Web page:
(6) You do not need four terminals for a two node circuit.
Unless you need the common terminal for another circuit
(not shown) you can use a two terminal part.

Here's a project I did with multiple Triacs and opto-
couplers:
Image
Image

Notice that the power devices are bolted to a metal bracket,
which is bolted to the metal cabinet. This eight channel
IO card is rated to 5A, so only 10W (approx) is dumped.
In your case you have 26W or more to dump, and at an
elevated temp (inside an oven, right?).

You can read more about this projecthere.

Comments Welcome!

[/img]
By reklipz
#37233
Wow, thanks for the awesome post.

It looks like I have quite a bit of reworking to do then.

As for why there are four points instead of the two, I also am placing a transformer on board. I could do with only 3 points, and connect the load to neutral off board, I figured it'd be easier to deal with the connections this way.

So, it seems the SMT triac (a D2PAK indeed) is out of the question, I'll have to order some in the TO-220 package. I'll also have to find some scrap hunk of aluminum, and prolly want to put a fan or two in there.

The optocoupler is the a through hole 6 pin dip. I noticed they also had a surface mount dip type, but the through hole version would be "better", no?

The resistor is indeed a SMD 0805, and I posted a question about that somewhere as well, but it seems that even though 1/2W SMDs do exist, its just a wiser idea to go with tried and true through hole.

You're power traces don't look nearly as wide as mine do, is that true or am I missing something?

I'm a little confused as to what is meant by the following:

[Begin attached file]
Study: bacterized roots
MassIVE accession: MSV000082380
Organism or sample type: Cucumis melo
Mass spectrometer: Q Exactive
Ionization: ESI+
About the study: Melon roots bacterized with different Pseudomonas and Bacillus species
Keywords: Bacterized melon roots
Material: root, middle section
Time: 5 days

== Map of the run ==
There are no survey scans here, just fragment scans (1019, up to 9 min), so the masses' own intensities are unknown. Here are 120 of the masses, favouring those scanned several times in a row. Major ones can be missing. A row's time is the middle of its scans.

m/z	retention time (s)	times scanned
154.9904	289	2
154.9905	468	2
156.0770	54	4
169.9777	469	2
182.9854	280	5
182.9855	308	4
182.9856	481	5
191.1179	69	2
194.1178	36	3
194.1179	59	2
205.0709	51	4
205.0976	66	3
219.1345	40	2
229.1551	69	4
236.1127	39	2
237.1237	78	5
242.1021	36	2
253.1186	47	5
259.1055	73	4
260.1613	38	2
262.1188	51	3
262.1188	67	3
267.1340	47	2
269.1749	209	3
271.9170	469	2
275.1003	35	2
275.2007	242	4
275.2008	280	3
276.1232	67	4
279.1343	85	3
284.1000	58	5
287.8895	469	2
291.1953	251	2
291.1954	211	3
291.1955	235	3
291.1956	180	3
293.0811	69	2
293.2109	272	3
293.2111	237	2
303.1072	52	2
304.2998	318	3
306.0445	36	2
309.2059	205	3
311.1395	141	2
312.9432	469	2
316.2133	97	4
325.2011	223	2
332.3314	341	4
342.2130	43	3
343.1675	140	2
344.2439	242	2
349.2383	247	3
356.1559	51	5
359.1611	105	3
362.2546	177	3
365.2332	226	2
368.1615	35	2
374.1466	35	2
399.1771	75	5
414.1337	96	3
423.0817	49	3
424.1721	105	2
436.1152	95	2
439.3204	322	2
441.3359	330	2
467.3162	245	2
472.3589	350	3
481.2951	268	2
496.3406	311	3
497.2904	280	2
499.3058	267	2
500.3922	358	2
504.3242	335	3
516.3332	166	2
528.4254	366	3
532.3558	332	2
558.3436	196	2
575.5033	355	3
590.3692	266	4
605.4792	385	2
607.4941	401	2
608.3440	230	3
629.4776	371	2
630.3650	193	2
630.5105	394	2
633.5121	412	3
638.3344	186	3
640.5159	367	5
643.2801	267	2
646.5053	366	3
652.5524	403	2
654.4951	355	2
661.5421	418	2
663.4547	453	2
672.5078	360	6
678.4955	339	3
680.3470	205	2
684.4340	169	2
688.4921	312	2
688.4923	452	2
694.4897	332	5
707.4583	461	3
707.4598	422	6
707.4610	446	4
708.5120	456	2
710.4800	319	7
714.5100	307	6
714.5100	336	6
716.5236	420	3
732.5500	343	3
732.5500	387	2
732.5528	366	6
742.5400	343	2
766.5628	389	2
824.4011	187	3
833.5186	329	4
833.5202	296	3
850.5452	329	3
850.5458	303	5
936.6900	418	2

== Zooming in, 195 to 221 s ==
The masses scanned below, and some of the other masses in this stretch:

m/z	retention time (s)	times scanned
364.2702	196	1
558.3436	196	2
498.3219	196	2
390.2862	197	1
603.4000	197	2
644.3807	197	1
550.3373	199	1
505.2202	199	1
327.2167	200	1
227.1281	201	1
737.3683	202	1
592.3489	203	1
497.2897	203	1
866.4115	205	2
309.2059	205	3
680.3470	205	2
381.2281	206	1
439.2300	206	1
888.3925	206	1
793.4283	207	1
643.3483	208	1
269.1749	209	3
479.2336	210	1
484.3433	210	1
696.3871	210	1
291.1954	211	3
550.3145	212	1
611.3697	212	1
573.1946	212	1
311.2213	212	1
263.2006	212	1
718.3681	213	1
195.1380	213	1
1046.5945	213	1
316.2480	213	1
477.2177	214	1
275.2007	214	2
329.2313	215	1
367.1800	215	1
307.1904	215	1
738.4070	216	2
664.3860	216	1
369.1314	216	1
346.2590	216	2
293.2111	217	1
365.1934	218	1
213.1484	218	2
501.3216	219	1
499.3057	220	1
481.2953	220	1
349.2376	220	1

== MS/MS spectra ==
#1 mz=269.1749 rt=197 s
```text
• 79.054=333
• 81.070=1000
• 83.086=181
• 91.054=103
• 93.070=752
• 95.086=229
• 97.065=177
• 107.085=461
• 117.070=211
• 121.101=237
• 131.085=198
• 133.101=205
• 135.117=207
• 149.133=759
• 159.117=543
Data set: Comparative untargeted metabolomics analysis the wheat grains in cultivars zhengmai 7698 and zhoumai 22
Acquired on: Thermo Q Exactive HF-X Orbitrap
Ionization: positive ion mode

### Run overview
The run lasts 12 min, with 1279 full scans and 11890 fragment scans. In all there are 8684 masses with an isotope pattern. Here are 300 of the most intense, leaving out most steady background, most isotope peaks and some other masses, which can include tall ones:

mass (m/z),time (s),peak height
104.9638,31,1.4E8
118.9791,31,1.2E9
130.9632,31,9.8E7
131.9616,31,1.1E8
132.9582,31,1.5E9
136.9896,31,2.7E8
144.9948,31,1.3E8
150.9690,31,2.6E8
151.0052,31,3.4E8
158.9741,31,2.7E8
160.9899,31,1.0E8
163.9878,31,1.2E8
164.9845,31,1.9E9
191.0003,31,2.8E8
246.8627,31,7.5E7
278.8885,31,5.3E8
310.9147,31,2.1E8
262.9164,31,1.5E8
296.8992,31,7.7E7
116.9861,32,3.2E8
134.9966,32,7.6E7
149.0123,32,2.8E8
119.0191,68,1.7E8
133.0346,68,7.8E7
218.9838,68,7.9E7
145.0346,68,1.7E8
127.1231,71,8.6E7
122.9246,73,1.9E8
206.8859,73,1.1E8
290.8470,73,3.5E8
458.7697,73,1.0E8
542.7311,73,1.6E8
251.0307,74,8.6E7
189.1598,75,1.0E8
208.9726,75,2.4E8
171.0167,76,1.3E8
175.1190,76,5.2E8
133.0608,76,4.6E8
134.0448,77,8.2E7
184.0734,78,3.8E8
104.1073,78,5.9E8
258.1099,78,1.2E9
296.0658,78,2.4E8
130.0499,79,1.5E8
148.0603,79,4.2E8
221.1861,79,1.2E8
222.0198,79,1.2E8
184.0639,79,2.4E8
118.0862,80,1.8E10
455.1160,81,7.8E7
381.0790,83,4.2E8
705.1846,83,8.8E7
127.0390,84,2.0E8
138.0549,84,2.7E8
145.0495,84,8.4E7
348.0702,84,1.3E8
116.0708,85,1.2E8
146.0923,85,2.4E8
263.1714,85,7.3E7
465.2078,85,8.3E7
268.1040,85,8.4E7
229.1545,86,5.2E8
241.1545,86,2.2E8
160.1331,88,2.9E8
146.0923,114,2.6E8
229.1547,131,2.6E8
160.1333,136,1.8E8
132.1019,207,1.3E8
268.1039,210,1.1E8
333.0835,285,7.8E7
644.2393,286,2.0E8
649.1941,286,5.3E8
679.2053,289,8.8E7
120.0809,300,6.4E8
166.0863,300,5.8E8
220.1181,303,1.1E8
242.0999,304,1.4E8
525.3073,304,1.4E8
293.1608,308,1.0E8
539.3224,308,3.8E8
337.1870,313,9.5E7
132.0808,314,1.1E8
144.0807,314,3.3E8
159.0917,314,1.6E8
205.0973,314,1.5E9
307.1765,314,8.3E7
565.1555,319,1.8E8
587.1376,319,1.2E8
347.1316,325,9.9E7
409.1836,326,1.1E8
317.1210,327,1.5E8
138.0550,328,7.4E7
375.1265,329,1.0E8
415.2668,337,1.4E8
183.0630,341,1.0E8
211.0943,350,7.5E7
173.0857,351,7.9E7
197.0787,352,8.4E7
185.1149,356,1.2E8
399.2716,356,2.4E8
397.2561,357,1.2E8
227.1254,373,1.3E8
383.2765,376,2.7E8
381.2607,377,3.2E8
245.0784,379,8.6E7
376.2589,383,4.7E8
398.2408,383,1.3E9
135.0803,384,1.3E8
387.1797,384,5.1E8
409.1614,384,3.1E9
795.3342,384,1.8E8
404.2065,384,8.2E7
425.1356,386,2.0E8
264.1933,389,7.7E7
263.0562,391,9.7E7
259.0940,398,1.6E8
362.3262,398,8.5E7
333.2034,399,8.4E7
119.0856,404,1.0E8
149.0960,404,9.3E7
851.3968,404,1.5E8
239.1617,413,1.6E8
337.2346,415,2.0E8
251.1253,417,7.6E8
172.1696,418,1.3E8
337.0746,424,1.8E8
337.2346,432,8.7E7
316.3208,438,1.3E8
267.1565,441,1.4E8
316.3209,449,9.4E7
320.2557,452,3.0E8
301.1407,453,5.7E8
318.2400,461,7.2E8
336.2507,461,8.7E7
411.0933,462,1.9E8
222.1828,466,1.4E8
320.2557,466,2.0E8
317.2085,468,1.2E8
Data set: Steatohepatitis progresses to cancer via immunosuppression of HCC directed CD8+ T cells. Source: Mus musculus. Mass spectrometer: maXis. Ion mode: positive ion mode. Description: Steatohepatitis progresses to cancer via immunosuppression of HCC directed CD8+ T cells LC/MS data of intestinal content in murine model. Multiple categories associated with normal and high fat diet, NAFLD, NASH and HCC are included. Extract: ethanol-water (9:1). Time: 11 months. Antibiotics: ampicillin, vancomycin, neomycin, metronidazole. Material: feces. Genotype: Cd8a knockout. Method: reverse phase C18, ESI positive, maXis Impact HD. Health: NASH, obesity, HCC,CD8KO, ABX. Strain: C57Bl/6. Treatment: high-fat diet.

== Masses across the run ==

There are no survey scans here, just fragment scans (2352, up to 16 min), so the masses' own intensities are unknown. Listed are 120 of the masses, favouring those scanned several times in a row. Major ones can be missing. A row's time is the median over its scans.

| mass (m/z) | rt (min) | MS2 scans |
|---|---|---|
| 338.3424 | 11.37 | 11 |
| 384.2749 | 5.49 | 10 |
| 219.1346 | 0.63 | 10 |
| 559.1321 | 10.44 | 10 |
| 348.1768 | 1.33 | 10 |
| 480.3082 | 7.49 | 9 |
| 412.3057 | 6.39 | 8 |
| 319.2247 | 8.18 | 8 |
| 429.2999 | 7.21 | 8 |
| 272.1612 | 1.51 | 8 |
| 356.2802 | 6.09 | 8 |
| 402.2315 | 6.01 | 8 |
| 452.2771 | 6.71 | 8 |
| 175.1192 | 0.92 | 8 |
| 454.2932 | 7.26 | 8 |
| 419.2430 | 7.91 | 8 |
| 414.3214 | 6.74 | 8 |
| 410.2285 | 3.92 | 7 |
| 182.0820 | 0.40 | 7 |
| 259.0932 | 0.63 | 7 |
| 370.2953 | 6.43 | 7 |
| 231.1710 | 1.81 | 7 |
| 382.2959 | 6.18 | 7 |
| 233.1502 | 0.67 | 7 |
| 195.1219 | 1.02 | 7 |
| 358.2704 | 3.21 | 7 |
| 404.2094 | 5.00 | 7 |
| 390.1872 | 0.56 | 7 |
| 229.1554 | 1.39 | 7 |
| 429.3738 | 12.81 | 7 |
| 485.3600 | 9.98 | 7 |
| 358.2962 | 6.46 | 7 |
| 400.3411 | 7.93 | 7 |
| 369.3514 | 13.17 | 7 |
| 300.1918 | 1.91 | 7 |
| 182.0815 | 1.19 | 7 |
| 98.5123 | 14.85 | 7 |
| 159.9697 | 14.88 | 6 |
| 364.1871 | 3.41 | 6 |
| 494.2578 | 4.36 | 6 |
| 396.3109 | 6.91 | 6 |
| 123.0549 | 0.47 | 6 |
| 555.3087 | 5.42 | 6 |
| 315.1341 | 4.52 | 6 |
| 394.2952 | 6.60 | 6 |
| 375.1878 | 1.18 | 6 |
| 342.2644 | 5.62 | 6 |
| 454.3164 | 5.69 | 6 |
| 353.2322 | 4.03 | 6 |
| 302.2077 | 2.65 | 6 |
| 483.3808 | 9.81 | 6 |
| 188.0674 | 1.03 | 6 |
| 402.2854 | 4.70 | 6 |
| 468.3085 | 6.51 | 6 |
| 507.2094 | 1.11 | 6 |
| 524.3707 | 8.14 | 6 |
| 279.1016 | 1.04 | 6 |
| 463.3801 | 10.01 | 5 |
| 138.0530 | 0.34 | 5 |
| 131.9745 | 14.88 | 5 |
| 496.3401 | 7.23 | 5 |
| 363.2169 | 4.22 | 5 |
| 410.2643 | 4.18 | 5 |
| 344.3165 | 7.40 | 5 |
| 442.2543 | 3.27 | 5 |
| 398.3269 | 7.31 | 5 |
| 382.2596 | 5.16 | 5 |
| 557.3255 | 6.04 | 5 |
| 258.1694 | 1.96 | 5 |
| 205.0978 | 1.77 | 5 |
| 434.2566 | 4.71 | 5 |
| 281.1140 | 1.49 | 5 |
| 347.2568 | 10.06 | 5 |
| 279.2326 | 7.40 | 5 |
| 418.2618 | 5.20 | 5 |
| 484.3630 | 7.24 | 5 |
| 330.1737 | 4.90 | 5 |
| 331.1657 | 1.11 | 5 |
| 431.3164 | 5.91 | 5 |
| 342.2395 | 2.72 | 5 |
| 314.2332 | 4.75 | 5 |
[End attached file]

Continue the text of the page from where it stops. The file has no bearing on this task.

The clearance around the opto-coupler needs to be
6mm from low to high side.
An SMT part with 150mil
body can't do that. Take a look at the DIP06 package
and don't run any traces under the body. (There are
modified TH packages that have 6mm clearance - the
leadframe extends out from the body).
Again, I really appreciate you're taking time to help, I'm not sure what I would do without you guys (other than trial and error of course, which becomes expensive, and, probably begins dangerously, at least in this case).

I'll try to come up with another design that has all of the desired components (transformer, proper resistor, and different triac package if needed).

-Nate
User avatar
By bigglez
#37235
reklipz wrote:So, it seems the SMT triac (a D2PAK indeed) is out of the question, I'll have to order some in the TO-220 package. I'll also have to find some scrap hunk of aluminum, and prolly want to put a fan or two in there.
Greetings Nate,

If you want to roll your own SSR, using a triac and optocoupler,
use a TO-3 device and put it on a metal surface (heatsink) not
a PCB at 13.5A 120V.

I read that SFE made an oven controller and they gave up on
running the AC120V through the PCB (IIRC).

The easy way out is to use a commercial SSR and run your
low voltage control to it. A heatsink may still be required.
You can continue to put the AC120V transformer on the
PCB - I do that quite a lot in low power single PCB projects.